Norcem cement plant Brevik, owned by Germany’s HeidelbergCement, is to be the pilot for the Longship scheme © HeidelbergCement

A decade ago, Norway’s first attempt to capture and store carbon dioxide — grandiosely known as the country’s “moon landing” — was abandoned with huge cost overruns.

Now, as concern about global warming grows, the Scandinavian country is revisiting the scheme. This time it is trying to cut greenhouse gas emissions with a NKr25bn ($3bn) carbon capture and storage (CCS) plan dubbed “Longship”, after the Viking boats.

The costly flagship project is crucial for western Europe’s largest petroleum producer as it aims to find ways of cutting emissions and keeping its economically important heavy industry alive, officials and analysts say. If successful, it could be replicated elsewhere in Europe.

“Norway has been working up to this for decades. They see this as one of their big offers to the world,” said Stuart Haszeldine, professor of CCS at the University of Edinburgh.

Ben van Beurden, Shell’s chief executive, said it was hard to “overstate how critical” Norway’s support was for CCS. “It puts Norway at the forefront of something that will only increase in importance,” he added.

But there are also risks involved. The country’s first attempt at CCS “was a catastrophe”, according to Per Brevik, head of sustainability in northern Europe for HeidelbergCement. Its focus on coal and gas-powered electricity plants proved redundant as they could just as easily switch to renewable energy, said Mr Haszeldine.

This time round, in an effort to avoid the “moon landing” mistakes, CCS is focused on industries such as cement, glass, paper and fertiliser that emit large amounts of carbon dioxide in their production processes.

Cement accounts for about 6-8 per cent of global emissions but only one-third of that is related to energy. The rest is as a result of the calcination process in which limestone is crushed and burnt, and there is currently no viable alternative.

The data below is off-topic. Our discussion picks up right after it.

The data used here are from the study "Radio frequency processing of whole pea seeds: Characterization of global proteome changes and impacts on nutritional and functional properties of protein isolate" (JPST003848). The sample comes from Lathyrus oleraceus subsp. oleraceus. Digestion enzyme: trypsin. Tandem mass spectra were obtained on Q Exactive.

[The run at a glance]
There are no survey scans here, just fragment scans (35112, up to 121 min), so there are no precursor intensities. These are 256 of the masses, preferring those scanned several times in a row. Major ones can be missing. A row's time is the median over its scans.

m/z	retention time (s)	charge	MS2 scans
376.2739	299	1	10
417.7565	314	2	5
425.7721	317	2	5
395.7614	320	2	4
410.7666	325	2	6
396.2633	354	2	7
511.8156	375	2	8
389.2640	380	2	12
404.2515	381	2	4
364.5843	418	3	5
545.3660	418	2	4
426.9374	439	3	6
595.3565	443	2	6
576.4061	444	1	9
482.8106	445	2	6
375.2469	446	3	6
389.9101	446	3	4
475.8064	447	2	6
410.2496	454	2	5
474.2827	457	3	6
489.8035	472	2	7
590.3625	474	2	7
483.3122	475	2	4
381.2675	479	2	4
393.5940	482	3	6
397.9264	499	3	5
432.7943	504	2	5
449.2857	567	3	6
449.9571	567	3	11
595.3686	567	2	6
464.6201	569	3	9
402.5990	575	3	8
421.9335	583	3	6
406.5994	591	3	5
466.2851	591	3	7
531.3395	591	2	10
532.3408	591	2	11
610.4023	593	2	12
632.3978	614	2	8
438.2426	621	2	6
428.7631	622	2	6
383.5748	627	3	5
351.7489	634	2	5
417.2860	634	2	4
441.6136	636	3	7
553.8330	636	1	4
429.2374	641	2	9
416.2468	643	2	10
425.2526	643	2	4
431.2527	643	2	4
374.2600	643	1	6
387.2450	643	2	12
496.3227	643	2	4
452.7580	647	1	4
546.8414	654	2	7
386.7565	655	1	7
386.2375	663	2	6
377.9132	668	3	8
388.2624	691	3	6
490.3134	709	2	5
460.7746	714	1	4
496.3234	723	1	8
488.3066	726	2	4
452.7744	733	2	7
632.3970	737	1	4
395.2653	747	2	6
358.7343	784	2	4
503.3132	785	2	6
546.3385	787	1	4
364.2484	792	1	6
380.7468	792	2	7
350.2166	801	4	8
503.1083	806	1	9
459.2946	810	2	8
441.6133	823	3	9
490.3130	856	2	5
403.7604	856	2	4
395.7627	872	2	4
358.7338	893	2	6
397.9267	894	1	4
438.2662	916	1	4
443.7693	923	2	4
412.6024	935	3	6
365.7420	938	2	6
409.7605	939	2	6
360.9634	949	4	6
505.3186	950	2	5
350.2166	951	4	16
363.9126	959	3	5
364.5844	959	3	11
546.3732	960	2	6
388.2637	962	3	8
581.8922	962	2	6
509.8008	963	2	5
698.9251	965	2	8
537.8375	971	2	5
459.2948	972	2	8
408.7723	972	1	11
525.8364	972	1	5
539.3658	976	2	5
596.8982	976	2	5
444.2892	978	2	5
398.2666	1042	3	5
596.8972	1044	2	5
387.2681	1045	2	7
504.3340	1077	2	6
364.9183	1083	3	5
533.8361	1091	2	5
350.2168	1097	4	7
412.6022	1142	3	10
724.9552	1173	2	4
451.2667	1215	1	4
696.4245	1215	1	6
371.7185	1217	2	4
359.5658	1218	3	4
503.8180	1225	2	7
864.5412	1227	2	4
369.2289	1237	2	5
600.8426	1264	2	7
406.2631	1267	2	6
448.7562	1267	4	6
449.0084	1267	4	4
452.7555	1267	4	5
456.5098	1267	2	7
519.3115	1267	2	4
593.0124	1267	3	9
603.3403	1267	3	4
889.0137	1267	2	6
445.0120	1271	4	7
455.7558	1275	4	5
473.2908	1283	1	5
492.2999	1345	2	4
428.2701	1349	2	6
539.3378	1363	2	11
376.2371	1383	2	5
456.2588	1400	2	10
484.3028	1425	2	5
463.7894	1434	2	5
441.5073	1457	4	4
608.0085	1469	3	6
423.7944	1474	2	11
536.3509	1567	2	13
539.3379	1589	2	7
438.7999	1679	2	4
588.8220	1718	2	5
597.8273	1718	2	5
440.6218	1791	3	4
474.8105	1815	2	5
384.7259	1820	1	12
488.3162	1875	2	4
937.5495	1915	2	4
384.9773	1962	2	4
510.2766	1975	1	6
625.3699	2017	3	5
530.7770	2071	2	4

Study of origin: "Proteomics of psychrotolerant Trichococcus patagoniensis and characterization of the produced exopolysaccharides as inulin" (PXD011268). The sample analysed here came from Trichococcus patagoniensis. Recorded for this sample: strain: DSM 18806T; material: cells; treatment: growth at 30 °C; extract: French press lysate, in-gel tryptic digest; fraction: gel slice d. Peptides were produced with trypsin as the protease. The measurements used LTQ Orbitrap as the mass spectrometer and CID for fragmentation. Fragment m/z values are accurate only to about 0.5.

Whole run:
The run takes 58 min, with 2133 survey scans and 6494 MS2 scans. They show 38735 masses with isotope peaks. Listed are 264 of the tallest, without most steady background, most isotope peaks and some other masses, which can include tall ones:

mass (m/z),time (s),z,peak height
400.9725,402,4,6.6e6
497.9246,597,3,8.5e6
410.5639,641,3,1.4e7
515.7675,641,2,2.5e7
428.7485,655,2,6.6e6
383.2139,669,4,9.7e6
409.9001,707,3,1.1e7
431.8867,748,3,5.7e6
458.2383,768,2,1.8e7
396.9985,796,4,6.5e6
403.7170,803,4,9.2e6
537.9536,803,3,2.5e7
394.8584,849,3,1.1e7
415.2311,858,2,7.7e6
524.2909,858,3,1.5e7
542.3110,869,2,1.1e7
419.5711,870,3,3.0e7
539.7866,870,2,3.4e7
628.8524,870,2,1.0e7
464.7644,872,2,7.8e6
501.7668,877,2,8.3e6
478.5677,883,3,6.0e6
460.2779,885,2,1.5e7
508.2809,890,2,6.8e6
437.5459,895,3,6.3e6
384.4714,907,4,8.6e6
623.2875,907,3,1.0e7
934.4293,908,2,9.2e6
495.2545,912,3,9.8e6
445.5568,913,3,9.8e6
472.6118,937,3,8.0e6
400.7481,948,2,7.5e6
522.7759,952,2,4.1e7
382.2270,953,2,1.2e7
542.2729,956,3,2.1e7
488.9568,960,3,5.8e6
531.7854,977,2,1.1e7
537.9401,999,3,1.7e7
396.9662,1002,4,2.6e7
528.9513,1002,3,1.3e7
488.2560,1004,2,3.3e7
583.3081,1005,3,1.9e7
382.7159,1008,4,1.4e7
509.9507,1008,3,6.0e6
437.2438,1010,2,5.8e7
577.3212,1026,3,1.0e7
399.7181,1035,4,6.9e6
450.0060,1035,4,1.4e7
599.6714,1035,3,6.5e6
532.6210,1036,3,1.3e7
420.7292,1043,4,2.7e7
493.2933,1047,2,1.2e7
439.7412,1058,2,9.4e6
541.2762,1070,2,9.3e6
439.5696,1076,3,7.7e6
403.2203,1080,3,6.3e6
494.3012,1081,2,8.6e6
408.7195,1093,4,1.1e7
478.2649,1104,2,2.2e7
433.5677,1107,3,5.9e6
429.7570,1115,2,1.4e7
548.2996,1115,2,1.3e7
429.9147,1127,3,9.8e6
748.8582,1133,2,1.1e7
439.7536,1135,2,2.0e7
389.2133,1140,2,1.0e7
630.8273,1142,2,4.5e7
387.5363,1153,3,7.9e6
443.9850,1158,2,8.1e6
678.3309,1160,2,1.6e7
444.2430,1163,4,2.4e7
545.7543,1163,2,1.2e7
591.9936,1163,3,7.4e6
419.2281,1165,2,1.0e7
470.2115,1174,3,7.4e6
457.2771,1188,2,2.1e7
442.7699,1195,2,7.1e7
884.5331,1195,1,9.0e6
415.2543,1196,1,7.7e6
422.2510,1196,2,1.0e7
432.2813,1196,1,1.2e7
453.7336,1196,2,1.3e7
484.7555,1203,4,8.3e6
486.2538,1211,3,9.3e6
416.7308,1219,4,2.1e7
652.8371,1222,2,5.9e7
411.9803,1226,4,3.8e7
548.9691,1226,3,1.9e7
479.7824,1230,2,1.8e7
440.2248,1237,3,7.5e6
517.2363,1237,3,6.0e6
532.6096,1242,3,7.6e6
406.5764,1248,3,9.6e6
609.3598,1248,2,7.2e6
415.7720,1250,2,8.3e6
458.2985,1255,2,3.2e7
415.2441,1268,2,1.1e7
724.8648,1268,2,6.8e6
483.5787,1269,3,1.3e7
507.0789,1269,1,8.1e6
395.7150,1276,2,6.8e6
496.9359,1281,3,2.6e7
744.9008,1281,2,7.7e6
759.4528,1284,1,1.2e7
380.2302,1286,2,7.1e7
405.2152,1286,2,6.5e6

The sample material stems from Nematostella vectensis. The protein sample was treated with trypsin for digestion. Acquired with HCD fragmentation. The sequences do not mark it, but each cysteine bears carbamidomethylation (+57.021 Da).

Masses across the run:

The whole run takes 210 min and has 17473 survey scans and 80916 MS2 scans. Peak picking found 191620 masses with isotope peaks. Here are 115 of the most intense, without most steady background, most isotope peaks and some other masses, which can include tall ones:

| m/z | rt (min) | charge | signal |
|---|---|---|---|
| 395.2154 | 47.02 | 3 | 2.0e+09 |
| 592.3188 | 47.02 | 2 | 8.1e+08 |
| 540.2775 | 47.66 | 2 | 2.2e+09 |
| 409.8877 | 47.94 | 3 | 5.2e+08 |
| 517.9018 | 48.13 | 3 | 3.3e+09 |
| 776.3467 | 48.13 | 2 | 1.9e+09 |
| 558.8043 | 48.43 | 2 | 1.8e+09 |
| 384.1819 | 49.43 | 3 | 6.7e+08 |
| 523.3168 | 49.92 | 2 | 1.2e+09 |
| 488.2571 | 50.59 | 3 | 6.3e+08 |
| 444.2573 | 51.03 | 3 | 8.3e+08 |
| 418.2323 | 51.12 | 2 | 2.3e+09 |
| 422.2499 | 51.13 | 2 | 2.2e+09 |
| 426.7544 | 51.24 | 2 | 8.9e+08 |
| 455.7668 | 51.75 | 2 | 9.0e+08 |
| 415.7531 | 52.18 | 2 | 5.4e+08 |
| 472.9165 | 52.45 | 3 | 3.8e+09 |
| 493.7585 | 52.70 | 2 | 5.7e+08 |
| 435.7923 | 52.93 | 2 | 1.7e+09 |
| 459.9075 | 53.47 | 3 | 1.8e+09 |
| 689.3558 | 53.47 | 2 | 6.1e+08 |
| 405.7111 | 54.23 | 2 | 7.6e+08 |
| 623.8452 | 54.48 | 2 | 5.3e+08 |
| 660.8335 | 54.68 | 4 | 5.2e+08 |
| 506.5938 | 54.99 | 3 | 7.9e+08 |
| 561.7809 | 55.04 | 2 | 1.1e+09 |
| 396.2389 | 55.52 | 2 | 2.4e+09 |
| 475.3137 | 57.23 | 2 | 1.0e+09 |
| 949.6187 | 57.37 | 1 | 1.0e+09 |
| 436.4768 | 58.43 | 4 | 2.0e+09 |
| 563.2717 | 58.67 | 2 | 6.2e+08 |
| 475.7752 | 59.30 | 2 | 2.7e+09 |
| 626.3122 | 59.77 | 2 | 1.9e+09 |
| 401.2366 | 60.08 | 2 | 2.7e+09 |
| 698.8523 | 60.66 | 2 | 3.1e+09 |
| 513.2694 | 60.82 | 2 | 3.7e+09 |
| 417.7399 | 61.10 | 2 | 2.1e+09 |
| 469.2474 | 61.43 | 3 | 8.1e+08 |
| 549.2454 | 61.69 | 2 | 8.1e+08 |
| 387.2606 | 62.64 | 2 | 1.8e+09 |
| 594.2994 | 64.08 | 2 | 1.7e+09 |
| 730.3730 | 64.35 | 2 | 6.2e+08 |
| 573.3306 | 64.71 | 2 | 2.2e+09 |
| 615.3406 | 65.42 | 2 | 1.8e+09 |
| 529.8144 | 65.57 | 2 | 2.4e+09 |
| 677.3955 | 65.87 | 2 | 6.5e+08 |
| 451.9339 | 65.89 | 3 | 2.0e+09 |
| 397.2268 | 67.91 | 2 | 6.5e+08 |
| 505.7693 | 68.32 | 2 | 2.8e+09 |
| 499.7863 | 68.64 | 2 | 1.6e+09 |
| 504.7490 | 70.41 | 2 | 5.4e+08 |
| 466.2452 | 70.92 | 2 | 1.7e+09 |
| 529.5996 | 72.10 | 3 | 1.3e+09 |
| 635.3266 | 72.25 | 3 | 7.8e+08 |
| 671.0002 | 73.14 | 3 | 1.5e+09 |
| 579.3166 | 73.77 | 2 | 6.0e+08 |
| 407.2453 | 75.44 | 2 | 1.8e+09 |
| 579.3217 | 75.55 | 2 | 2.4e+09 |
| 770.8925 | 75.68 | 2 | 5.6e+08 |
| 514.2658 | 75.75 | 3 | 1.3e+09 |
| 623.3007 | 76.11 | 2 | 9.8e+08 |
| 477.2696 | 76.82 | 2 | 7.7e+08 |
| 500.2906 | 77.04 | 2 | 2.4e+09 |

“This can be a success story for Norwegian technology and business,” Prime Minister Erna Solberg told the Financial Times. “It can also be an example that Norway tried but nobody followed,” she added, speaking at a Norcem cement plant in the seaside town of Brevik, owned by Germany’s HeidelbergCement, which is to be the pilot for the Longship scheme.

Norway’s government will cover about four-fifths of the costs of the pilot CCS project in Brevik and provide most of the NKr3.3bn needed to build a carbon capture plant there by 2024. Norway could also help finance a second project at a waste incineration plant but — in an effort to learn the lessons from “moon landing” and share the risk of the project — only if the EU also invests.

As part of Longship, Norway is also backing Northern Lights — an initiative by oil companies Equinor, Total, and Royal Dutch Shell — to transport and store carbon dioxide beneath the seabed of the North Sea from projects such as Longship. Other companies will also be able to use the storage, in what Mr Haszeldine said would be the first commercial use of CCS as a service.

CCS offered Norway “new industrial possibilities” by both using its drilling expertise to offer carbon storage in the North Sea and potentially allowing natural gas to be used to produce hydrogen, “meaning that some of our natural resources will live longer”, Ms Solberg added.

But it will take time for it to become profitable and critics worry about the rise in carbon taxes needed to fund the Longship project.

Norway said on Friday its carbon taxes would more than treble for non-oil companies by 2030 as part of its efforts to cut its emissions by a half from their 1990 levels by the end of this decade.

The debate over the costs reflects how Norway has long struggled to reconcile its role as a big petroleum producer with its image as a country taking bold action on climate change. It recently opened its largest oilfield in decades and issued a record number of exploration licences in the Arctic, even as its generous support lifted electric car sales last year to more than half of all new vehicles, a world record.

“It is something of a Norwegian paradox — we are certainly one of the biggest petroleum exporters in Europe. At the same time we are doing almost everything we can to undermine demand for our own product,” said Sveinung Rotevatn, Norway’s environment minister.

For now, there is optimism about what the future can hold. Ms Solberg stressed that Longship was not just about one project but maturing the technology, with the hope that HeidelbergCement and other companies will use it elsewhere too.

“That means there’s a stronger case for saying this will not be a symbolic project, that we will have a sequel,” she added.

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